|Rance Hesketh (in blue T-shirt) and his pigs|
Hesketh moved to Brazil in 2008, although he was already familiar with the country from previous visits, upon arrival began to implement his dreams for the ranch. Among his plans and ambitions was a scheme to raise native breeds of pigs organically and humanely. He eventually decided to raise two breeds, the Sorocaba and the Monteiro. When the ranch was ready to receive its first animals, he traveled to Mato Grosso state in western Brazil to pick up his first breeding pairs. Today, Alfheim is home to about 150 pigs who share their territory with organically raised dairy cows and free-range chickens.
The pigs are only fed organic food, which is primarily cultivated on the ranch itself. Sugar cane and manioc are planted on the ranch, and provide the bulk of the pigs' nutrition. Corn which comes from neighboring Paraná state supplements their diet and contributes about 20% of the animals' caloric intake. When the pigs are ready to go to market they are also given whole milk from the ranch's cows to prepare them for slaughter.
Every week, the ranch sends two or three pigs, aged between 3 and 6 months, to the nearest licensed slaughterhouse, located in Ubatuba, 35 kilometers away. Hesketh would prefer to slaughter the pigs on site, but is forbidden to do so by agricultural regulations. He disagrees vigourously with this requirement and says, "What good does it do to submit the animals to the stress of transport? It destroys all we have done in raising them humanely. We need to come up with a less stressful way of slaughtering our stock."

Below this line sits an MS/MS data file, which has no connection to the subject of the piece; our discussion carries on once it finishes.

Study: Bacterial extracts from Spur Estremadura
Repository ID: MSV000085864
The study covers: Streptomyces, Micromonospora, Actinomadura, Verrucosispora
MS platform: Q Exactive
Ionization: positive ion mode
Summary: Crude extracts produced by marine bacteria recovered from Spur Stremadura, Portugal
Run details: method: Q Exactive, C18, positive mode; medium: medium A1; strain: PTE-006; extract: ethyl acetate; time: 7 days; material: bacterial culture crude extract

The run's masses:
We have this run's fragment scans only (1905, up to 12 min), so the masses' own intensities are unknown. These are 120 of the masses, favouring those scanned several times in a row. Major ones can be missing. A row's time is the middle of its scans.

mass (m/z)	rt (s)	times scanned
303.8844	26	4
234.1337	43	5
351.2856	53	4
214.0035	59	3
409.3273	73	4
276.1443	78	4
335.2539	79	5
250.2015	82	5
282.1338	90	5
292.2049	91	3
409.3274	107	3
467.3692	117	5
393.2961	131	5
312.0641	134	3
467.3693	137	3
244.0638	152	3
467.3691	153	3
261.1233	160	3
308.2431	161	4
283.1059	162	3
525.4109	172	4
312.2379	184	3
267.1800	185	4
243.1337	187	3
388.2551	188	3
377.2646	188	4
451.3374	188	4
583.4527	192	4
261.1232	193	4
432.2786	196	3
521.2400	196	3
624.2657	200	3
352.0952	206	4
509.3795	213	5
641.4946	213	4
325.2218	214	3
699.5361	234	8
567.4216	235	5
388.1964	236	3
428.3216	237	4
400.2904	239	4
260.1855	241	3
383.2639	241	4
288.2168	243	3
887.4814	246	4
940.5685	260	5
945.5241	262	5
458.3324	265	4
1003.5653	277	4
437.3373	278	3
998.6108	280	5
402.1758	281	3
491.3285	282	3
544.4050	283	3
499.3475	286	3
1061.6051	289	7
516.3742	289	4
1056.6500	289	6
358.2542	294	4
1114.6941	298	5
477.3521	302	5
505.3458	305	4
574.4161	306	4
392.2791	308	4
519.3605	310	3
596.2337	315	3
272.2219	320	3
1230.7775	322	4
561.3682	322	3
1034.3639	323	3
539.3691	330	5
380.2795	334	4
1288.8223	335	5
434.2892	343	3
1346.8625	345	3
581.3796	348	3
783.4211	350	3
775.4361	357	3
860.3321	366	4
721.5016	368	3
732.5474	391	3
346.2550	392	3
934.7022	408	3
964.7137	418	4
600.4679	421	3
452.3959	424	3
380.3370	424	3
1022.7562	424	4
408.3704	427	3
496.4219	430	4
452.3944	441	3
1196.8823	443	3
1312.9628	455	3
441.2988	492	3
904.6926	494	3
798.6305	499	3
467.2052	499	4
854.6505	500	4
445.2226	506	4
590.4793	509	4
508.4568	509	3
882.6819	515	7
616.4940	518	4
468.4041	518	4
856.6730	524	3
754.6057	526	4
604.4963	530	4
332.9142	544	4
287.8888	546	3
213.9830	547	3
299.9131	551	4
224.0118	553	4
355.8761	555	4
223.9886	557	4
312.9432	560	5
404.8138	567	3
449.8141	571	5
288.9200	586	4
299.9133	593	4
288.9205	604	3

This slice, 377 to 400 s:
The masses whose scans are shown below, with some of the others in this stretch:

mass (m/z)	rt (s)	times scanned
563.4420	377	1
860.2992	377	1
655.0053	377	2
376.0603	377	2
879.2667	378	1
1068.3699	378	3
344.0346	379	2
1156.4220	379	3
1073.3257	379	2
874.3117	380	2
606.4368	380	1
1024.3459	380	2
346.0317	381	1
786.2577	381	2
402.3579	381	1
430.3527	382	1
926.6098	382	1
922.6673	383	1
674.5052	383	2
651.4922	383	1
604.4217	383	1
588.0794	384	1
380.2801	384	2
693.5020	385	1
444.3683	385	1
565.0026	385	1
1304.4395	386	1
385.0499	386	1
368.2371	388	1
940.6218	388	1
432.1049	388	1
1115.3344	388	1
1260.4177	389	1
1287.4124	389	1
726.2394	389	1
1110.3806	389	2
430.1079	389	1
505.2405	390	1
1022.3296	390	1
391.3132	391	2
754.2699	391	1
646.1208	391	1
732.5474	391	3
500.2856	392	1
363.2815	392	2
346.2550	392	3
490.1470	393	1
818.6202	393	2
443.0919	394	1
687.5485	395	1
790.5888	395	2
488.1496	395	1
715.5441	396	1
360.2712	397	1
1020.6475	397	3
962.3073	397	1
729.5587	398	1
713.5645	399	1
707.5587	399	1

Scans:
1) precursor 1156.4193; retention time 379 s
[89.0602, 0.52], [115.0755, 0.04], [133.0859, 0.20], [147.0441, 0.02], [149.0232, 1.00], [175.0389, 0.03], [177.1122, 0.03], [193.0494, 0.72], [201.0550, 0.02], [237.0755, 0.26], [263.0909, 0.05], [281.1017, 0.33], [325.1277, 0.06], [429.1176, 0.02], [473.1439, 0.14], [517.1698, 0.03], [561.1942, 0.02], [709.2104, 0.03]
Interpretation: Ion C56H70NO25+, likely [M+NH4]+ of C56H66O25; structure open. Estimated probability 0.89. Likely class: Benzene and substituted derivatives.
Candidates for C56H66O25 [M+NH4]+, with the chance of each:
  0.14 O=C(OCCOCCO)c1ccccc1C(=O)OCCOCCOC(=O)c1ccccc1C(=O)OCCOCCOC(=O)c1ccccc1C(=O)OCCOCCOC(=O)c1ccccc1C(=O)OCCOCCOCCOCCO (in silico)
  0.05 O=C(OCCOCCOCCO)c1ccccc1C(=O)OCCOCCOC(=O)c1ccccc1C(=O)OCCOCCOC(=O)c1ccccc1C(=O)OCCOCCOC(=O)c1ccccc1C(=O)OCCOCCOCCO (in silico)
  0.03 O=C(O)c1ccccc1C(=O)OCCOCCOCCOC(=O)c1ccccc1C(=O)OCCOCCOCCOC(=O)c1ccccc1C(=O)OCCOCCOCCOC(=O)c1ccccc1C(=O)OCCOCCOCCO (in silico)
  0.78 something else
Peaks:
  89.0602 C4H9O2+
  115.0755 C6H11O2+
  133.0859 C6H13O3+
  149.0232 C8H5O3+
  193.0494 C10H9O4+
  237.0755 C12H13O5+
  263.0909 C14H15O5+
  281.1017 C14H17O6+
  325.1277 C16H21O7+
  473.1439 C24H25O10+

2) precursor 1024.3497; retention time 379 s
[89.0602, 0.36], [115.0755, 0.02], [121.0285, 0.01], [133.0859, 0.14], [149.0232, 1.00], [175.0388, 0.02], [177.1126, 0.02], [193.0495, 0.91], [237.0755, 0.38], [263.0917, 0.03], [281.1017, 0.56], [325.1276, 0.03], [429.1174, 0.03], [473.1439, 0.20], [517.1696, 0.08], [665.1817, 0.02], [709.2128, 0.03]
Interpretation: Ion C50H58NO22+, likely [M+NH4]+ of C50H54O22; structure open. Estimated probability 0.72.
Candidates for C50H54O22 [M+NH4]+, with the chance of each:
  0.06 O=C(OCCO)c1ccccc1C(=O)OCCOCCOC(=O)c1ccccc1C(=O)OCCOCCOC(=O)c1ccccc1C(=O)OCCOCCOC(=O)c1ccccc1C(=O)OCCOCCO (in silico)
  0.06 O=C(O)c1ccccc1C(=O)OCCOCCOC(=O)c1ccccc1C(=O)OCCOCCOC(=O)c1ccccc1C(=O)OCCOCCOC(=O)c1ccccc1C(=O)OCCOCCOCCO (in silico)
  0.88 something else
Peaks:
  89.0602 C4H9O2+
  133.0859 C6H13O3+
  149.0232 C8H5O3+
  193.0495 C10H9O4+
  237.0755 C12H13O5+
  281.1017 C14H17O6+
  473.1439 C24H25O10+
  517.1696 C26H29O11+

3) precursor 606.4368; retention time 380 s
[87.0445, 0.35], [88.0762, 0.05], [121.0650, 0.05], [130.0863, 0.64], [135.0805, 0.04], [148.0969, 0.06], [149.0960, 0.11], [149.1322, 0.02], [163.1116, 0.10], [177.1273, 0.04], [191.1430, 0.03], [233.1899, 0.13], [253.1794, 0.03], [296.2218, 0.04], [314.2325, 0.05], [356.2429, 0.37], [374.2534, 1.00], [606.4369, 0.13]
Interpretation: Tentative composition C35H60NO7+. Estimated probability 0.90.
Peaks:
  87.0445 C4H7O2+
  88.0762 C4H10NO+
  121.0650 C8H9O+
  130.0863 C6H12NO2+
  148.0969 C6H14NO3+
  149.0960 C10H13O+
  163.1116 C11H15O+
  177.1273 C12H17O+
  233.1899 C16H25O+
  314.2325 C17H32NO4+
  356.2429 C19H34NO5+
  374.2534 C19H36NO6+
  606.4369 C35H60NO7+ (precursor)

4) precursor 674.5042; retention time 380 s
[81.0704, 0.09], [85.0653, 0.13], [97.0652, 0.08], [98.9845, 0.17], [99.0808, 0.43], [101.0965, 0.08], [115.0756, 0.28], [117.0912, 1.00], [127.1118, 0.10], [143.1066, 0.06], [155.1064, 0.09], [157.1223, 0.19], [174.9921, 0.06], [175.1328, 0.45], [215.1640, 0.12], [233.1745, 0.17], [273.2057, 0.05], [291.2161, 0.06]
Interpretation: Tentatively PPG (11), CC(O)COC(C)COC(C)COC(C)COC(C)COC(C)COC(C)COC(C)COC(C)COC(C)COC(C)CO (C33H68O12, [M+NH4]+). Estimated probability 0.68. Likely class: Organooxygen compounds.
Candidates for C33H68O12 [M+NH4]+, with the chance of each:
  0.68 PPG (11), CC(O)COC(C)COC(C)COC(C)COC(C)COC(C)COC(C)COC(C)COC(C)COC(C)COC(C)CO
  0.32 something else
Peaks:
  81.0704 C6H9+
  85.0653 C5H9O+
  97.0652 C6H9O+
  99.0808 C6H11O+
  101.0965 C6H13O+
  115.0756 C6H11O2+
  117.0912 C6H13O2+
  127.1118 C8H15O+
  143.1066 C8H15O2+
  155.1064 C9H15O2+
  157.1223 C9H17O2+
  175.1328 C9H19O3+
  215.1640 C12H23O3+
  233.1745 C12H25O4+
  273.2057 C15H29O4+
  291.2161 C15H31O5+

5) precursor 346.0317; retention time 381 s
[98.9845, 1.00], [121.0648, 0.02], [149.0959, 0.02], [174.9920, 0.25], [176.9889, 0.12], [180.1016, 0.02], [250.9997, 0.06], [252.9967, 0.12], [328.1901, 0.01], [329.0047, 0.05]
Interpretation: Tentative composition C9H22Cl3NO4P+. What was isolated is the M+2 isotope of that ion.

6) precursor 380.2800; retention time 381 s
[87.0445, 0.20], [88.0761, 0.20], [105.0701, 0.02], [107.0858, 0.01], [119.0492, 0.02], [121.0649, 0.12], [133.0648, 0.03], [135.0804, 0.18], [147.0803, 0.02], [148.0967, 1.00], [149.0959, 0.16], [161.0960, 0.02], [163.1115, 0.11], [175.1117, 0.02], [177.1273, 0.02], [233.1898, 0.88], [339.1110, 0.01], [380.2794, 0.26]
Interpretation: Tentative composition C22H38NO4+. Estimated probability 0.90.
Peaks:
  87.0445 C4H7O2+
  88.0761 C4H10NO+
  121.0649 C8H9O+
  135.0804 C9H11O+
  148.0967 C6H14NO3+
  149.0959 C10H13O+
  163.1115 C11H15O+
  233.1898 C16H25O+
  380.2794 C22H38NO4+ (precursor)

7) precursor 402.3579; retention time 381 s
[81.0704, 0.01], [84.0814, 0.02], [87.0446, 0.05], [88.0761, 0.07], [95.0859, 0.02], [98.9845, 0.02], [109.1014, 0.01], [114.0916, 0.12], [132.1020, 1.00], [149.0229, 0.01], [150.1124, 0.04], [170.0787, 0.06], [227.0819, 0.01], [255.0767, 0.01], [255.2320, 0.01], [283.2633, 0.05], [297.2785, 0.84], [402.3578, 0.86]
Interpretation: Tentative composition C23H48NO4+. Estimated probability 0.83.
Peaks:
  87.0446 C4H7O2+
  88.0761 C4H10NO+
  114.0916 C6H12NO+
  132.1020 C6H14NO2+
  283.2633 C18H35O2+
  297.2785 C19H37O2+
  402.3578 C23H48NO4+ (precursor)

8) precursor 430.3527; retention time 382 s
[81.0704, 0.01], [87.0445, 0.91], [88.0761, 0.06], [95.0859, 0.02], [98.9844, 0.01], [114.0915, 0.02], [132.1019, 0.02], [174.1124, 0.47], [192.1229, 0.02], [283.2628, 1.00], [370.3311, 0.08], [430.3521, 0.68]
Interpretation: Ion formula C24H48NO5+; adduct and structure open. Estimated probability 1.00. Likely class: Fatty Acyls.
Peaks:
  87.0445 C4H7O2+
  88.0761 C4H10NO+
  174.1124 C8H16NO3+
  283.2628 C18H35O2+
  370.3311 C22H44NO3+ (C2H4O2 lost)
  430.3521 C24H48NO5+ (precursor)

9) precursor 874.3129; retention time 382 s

The pigs from Alfheim go to market at a much smaller size than most pork - at about 70 kgs (150 lbs), yeilding about 20 to 30 kgs (45 to 70 lbs) of deboned pork - but Hesketh believes that at that size, the animal provides a better-tasting and more tender meat.
The idea of humanely raising meat animals who feed only on organic, vegetable food is a new one in Brazil, where such ideas are just beginning to take hold with producers and consumers. Whether there is a viable market for such meat in the long run is still unknown. But what can be stated with certainty is that the grunts of the Sorocaba and Monteiro pigs who call Alfheim home sound like the grunts of very, very happy piggies.
With material from an article by Olivia Fraga published in the Estado de S. Paulo newspaper. Translation of Mr. Hesketh's remarks by Flavors of Brazil.